The Coca- Cola Company proudly celebrated its 126th birthday in May. This company has a vibrant past and even more fascinating future.
This is a company who spends $2.9 billion a year on advertising, this is more than Apple and Microsoft combined. To put things into perspective, in terms of worldwide the average person consumes a coke product every 4 days. If you haven’t heard, Coca-Cola’s $35.1 billion in revenue makes it the 84th largest economy in the world. No wonder most every where on Earth people recognize or partake in this brand’s experience.
Muhtar Kent, Chairman and Chief Executive Office of The Coca-Cola Company describes the brand, “….we like to think Coca-Cola is more than just a drink. It’s a great connector. A common thread and a reminder that our shared dreams and aspirations far eclipse our differences. Even in the most unlikely of places”. As Henry Jenkins points out in his book, “Convergence Culture” , there’s no question that Coca-Cola is more than a soft drink bottler. It is an entertainment company that sponsors and in turn drastically influences everything from sporting events to reality shows. This focused emotional impact helps the brand surpass the “clutter” and be almost unforgettable.
Kevin Roberts CEO of Worldwide of Saatchi and Saatchi believes marketing should be about “lovemarks”, instead of traditional “brands”. This is due to the fact that they beckon for the emotions of “love” and “respect”. Emotions are smarter to target because they have an unlimited supply, compared to only targeting attention which is very limited.
The company does this to the fullest extent. Probably one of the most memorable tactics was in 1971. When the TV commercial “Buy the World a Coke” aired. At the time it was called the “Hilltop” ad and it was part of the “It’s the real Thing” campaign. Now it is considered one of the most beloved and recognized commercials of all time. Bill Backer the creative director in charge of Coke’s account at McCann-Erickson was mostly responsible for the commercial’s success. The song was later recorded by The New Seekers, renamed as “I” d Like To Teach the World to Sing, In Perfect Harmony” and released as a single. People were so moved by this commercial that new renditions of it are still being made today. This is a prime example of how this brand’s timeless story telling is still going strong.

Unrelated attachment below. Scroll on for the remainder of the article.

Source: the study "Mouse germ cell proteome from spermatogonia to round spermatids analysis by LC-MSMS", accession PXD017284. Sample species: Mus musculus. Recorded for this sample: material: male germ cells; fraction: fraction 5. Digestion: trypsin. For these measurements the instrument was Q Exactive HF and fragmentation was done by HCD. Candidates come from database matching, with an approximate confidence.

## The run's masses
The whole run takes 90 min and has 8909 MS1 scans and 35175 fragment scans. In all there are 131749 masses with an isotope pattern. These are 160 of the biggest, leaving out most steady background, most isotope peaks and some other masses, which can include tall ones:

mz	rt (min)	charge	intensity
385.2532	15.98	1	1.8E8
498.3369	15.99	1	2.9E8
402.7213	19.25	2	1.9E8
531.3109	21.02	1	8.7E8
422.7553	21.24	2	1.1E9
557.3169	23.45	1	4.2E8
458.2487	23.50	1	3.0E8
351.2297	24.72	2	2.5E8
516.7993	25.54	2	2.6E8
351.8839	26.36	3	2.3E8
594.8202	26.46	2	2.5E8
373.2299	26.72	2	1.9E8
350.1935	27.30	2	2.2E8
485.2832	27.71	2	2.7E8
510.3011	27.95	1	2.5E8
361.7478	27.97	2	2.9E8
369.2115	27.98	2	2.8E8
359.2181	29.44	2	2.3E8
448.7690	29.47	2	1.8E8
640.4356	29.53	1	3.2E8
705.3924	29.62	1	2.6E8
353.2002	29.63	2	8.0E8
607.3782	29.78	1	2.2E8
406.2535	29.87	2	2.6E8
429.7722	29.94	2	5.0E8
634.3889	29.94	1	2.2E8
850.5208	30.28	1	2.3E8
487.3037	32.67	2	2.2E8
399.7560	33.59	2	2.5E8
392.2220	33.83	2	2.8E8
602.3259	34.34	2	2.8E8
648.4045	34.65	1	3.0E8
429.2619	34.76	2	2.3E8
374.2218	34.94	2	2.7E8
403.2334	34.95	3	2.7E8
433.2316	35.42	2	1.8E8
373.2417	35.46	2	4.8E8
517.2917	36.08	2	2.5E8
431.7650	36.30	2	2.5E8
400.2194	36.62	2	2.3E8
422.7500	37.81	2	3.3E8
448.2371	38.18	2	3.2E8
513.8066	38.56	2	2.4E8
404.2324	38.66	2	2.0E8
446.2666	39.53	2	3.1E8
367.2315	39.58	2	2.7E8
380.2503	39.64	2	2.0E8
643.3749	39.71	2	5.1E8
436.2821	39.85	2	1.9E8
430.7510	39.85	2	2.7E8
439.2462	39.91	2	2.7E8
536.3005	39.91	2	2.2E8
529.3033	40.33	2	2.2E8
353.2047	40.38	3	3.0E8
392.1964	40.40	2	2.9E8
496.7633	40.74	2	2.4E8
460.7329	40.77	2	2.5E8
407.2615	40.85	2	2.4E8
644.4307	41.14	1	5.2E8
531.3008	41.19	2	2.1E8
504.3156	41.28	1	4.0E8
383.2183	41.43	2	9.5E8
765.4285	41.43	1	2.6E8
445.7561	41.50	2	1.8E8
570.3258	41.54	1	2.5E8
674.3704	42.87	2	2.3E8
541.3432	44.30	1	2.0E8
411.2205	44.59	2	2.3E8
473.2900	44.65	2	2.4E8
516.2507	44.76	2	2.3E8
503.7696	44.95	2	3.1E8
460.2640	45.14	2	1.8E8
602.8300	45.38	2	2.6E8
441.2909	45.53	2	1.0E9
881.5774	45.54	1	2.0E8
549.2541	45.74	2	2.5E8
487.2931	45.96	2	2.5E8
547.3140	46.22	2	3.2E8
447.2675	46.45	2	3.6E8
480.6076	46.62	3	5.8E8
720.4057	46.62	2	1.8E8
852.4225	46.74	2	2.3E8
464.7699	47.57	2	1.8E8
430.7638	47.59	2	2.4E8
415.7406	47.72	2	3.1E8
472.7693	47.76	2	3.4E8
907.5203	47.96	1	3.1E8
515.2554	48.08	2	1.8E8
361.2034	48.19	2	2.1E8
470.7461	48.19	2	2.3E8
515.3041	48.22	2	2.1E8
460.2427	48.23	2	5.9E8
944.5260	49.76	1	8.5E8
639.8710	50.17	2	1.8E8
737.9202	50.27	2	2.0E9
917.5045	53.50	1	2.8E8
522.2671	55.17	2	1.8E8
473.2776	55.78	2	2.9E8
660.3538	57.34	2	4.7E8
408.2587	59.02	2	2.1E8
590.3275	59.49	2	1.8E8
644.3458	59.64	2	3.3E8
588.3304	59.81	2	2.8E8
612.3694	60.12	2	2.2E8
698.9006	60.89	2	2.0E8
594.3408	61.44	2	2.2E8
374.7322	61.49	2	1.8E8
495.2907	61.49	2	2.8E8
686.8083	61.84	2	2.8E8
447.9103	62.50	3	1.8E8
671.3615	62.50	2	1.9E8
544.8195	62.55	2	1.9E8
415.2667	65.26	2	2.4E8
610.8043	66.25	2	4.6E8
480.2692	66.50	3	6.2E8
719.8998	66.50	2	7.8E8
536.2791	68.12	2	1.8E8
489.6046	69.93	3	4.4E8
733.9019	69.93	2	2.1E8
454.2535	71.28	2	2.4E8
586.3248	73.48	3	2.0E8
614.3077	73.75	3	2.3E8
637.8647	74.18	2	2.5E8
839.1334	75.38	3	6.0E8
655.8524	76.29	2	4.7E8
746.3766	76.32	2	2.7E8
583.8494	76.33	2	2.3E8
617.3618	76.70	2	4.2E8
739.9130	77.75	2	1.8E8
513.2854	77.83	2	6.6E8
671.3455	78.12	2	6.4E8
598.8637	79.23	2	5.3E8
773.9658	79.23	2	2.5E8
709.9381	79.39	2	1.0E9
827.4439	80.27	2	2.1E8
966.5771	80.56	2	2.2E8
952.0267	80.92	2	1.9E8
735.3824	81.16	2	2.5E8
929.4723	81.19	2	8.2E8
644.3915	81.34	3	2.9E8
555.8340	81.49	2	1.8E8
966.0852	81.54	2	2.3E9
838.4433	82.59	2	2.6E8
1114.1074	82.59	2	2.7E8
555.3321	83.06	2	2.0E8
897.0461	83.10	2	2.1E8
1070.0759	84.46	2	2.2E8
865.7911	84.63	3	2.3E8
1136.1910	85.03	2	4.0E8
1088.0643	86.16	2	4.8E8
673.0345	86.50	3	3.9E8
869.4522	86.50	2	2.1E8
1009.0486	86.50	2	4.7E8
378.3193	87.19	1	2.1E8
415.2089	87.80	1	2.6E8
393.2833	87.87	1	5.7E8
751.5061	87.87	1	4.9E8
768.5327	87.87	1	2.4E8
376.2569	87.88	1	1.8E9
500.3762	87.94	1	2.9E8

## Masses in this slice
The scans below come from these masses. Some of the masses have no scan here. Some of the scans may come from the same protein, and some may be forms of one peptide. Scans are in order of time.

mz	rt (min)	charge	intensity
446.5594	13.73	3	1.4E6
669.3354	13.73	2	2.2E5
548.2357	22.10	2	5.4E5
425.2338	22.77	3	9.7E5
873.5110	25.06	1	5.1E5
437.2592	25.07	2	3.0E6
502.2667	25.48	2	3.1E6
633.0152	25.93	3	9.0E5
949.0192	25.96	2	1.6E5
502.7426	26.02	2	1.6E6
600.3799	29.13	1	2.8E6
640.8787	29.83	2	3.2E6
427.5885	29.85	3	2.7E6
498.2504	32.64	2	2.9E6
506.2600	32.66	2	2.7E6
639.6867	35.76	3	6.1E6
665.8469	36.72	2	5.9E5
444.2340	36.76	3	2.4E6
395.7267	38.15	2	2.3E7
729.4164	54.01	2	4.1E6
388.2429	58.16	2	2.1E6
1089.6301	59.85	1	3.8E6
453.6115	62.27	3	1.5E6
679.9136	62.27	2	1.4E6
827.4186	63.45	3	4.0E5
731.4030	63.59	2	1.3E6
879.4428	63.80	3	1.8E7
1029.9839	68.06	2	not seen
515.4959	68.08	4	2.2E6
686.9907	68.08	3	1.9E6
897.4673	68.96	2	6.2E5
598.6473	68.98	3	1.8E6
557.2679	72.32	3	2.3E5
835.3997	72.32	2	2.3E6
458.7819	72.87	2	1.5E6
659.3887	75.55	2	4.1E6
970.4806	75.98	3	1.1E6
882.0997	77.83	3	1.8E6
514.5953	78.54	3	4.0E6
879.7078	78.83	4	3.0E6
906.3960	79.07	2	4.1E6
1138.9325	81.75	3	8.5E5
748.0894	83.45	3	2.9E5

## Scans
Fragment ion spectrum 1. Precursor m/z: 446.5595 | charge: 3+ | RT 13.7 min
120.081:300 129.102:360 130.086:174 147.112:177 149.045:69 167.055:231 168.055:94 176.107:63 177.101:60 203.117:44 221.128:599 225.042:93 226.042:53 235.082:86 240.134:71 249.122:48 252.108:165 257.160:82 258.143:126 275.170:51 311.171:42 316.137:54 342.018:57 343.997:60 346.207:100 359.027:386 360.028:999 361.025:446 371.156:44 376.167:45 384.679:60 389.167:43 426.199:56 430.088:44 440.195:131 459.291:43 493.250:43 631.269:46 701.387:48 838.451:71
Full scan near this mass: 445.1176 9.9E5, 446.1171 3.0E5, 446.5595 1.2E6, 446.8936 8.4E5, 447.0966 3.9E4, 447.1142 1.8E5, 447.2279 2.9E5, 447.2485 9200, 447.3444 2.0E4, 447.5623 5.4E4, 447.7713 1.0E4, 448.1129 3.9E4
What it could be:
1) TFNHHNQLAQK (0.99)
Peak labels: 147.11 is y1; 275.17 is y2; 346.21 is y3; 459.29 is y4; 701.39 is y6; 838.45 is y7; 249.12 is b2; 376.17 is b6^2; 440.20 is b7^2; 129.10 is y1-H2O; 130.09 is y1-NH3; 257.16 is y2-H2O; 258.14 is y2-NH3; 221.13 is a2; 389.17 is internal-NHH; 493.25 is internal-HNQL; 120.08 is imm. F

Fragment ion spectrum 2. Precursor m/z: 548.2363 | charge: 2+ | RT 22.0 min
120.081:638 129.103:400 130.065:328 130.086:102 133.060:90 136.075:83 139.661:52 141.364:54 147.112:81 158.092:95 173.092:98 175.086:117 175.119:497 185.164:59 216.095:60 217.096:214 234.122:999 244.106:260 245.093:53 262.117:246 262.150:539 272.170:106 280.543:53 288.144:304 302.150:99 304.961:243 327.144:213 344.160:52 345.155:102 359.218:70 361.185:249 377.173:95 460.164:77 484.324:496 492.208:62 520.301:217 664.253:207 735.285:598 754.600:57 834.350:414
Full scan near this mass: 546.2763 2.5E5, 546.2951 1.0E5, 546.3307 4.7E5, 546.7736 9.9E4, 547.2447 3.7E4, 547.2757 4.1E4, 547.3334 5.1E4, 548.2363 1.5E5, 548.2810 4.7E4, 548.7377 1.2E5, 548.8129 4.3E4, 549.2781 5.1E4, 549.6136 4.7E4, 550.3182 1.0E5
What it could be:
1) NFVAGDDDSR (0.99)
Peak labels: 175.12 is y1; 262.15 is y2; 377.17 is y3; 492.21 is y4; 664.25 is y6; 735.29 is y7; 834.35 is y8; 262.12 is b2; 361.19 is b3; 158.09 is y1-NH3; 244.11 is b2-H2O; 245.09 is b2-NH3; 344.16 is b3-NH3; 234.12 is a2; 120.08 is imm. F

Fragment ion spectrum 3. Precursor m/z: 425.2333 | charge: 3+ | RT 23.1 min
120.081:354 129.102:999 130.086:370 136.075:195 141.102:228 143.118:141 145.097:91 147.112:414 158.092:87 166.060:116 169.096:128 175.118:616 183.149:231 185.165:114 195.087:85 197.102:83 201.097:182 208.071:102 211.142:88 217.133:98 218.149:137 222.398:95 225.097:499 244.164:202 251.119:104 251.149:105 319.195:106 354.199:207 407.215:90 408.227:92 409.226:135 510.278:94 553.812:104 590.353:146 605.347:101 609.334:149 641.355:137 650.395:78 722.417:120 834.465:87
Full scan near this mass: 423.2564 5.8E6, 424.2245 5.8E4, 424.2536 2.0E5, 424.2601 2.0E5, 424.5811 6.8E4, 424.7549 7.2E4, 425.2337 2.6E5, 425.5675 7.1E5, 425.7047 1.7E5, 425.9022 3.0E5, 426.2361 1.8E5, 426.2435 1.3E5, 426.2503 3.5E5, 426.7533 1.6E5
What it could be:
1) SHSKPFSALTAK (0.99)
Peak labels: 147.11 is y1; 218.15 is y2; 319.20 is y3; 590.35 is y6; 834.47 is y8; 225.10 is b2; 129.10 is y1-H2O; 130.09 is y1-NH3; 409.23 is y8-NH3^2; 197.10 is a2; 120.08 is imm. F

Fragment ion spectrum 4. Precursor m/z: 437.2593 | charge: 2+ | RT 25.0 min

AND THEY SANG:
I’d like to buy the world a home
And furnish it with love
Grow apple trees and honey bees
And snow white turtle doves
I’d like to teach the world to sing
In perfect harmony
I’d like to buy the world a Coke
And keep it company
That’s the real thing……………..
Talking about emotional impact, Coca-Cola could not have picked a more dramatic and emotional reality show than American Idol to sponsor. The intensity of the competition and love for the various singers produce the most emotionally driven fans yet. Coca-Cola saw this and made their entry. This brand has mastered brand extension, making sure the consumer is brought into contact with the brand frequently. Not making their presence secretive is the real secret to their high awareness. Now contestants go to the “Red Room” for interviews before their performances. Coca-Cola rewards contestants with tickets sporting events. You probably found yourself thirsty when seeing Simon Cowell gulp out of his big red Coca-Cola cup. Of course their logo is in the background of most photo opportunities. In almost cut the Coca-Cola brand can be spotted. In addition to the actual TV show, Coca-Cola’s logo is visual all over the official American Idol site, especially the “Behind the Scenes” tab. This is just some of Coca-Cola’s brilliant marketing tactics that have been brainstormed by an innovative team willing to change with the times.